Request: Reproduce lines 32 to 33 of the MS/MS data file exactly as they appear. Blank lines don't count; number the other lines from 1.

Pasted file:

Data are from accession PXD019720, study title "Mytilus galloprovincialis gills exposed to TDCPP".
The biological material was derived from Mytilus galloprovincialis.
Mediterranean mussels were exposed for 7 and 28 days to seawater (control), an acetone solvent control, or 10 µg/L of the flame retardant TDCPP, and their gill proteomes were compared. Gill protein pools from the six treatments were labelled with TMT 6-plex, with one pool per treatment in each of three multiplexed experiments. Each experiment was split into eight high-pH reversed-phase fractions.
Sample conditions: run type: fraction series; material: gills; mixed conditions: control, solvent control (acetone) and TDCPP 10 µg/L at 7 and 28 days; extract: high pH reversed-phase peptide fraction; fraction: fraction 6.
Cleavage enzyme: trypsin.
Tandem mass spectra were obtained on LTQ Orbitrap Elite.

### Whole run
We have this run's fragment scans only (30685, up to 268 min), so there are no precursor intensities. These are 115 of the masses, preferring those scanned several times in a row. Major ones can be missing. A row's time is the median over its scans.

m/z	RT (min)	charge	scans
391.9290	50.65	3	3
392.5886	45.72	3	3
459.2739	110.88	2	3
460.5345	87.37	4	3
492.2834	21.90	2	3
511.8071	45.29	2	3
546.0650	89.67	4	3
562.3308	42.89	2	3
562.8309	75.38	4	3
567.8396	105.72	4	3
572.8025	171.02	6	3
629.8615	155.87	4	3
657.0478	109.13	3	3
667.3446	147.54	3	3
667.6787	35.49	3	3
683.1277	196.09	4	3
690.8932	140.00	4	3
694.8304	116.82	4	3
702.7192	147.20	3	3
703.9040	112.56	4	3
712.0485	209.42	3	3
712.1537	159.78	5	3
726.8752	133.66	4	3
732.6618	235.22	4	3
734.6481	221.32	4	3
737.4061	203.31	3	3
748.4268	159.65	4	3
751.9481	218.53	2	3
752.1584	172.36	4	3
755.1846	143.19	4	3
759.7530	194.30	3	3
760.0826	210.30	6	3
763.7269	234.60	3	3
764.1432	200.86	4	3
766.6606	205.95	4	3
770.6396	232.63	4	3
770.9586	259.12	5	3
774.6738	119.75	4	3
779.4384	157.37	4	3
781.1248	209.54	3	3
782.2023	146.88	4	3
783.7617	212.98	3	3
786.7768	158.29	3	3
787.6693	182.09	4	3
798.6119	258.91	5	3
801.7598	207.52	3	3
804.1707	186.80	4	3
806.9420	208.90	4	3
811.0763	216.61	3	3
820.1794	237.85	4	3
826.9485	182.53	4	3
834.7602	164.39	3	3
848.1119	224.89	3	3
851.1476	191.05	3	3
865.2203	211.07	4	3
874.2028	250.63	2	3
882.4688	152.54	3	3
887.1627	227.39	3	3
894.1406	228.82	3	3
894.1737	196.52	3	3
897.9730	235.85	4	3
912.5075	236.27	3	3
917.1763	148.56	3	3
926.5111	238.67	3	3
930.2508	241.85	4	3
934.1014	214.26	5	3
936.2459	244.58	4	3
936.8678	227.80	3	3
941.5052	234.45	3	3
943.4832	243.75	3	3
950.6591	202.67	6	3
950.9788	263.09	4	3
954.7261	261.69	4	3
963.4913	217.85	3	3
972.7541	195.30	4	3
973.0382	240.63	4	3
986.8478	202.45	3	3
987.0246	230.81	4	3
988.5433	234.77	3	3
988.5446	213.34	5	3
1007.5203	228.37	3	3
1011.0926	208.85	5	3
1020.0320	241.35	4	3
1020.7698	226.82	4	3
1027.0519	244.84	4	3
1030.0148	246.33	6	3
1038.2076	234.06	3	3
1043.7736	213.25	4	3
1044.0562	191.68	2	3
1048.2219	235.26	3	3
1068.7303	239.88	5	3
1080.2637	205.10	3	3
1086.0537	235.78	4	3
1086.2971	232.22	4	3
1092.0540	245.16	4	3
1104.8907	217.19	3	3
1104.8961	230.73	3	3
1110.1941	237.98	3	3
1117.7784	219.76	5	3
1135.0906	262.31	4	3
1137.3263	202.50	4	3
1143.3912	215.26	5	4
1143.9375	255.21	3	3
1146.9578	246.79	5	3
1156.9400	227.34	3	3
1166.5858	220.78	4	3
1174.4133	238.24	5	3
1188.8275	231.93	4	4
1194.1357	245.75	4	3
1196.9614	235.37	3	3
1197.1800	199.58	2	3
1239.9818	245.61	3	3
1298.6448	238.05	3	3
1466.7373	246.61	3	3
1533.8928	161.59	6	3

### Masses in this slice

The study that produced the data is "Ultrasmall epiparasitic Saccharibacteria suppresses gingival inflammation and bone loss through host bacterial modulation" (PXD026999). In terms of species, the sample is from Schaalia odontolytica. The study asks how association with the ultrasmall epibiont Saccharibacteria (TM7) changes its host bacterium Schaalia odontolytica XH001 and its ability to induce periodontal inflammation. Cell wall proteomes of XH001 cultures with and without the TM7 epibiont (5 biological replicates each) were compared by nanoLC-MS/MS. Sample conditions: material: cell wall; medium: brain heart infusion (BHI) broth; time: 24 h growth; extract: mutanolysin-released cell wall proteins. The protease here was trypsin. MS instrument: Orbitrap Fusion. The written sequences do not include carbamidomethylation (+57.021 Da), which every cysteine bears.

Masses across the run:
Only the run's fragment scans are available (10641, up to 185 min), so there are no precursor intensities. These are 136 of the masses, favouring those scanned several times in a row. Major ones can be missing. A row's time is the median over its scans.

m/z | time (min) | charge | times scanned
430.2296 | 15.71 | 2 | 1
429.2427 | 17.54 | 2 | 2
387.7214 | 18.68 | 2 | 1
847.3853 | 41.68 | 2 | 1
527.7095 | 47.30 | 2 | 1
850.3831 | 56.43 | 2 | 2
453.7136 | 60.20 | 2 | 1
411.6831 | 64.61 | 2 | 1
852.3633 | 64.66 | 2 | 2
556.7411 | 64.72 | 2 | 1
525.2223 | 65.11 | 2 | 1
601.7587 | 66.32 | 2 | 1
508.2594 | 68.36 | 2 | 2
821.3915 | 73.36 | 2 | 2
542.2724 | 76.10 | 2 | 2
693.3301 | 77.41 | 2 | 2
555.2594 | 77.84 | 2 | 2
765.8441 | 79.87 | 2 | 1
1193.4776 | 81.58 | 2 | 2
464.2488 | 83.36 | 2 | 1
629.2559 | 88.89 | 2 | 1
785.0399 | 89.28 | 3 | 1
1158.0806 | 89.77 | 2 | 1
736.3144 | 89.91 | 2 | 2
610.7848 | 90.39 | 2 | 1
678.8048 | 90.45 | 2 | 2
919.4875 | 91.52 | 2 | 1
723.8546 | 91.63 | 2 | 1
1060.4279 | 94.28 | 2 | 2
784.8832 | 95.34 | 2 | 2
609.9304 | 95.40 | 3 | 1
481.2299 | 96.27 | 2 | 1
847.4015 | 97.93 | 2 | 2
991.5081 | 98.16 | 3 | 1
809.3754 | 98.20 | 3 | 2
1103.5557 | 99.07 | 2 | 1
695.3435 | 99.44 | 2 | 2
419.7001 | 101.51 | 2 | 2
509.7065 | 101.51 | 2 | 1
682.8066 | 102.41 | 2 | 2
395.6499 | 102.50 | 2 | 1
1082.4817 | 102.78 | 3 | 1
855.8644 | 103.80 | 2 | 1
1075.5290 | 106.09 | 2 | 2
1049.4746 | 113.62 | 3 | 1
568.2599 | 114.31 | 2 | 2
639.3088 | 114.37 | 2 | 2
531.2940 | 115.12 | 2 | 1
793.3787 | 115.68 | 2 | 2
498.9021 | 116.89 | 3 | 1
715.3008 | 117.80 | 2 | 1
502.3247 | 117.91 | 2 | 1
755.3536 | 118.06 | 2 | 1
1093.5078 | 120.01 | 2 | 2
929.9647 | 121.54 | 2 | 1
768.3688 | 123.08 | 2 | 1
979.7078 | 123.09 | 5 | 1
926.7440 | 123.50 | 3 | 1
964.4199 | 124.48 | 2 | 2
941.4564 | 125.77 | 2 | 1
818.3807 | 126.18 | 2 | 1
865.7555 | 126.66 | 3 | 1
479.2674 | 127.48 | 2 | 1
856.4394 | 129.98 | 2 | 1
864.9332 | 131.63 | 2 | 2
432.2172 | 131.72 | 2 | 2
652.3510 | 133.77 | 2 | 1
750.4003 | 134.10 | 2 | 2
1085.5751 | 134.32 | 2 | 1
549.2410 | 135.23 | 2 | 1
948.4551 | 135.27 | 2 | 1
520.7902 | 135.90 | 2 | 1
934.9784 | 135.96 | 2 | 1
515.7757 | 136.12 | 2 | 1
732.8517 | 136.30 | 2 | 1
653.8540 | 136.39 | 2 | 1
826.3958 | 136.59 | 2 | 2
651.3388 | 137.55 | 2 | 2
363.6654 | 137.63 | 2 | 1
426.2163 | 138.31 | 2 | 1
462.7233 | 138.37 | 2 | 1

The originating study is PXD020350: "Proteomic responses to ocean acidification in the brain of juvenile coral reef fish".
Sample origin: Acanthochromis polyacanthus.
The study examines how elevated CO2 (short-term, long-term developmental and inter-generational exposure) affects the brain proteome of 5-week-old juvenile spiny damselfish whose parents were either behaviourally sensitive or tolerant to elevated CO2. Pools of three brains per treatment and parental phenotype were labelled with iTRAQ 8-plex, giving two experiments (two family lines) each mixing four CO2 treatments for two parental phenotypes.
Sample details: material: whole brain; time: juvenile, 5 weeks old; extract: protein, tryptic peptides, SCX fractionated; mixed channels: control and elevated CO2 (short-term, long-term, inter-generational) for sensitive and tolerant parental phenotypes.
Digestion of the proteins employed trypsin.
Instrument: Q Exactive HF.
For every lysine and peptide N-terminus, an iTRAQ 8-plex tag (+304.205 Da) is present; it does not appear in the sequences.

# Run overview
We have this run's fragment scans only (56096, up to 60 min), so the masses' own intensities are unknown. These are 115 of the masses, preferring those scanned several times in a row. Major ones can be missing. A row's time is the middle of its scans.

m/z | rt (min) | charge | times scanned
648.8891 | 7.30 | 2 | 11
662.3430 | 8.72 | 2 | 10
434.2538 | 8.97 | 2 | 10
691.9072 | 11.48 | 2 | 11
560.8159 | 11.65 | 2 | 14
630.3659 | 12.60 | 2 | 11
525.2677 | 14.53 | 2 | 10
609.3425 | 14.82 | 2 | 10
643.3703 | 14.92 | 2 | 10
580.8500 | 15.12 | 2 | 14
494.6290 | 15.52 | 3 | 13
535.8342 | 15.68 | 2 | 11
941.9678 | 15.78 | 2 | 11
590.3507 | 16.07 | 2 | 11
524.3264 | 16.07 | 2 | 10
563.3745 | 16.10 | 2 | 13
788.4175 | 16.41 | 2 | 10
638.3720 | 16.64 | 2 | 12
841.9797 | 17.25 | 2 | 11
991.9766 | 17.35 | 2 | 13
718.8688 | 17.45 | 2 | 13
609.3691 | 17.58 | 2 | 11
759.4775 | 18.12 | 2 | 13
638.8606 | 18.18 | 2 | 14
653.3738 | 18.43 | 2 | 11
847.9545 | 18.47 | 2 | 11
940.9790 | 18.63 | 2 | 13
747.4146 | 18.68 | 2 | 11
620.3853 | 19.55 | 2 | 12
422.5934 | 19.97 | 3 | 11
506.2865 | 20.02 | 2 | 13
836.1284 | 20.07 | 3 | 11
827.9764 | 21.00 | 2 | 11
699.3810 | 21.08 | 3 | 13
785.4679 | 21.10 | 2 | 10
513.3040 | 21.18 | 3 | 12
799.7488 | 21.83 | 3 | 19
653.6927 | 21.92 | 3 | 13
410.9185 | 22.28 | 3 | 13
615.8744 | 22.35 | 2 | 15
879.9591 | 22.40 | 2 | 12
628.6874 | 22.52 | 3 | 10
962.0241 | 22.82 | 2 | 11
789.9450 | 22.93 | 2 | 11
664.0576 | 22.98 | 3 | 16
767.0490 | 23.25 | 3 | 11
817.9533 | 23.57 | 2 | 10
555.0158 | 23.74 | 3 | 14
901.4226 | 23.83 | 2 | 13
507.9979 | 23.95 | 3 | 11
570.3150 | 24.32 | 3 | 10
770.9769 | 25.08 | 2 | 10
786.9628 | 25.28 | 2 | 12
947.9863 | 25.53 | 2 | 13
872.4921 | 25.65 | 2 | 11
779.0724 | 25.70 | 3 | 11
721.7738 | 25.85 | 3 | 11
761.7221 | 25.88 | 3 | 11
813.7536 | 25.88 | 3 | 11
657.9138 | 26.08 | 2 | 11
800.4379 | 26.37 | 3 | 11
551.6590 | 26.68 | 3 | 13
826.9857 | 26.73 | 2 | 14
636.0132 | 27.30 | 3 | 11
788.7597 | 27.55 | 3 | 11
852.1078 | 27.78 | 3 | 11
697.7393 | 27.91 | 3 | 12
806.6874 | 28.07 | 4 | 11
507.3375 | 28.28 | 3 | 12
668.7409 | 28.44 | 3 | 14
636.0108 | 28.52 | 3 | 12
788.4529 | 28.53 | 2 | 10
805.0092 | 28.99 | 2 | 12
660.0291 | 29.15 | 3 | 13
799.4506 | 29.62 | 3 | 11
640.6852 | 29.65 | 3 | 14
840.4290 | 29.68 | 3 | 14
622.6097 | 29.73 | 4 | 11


726.8752	133.66	4	3
732.6618	235.22	4	3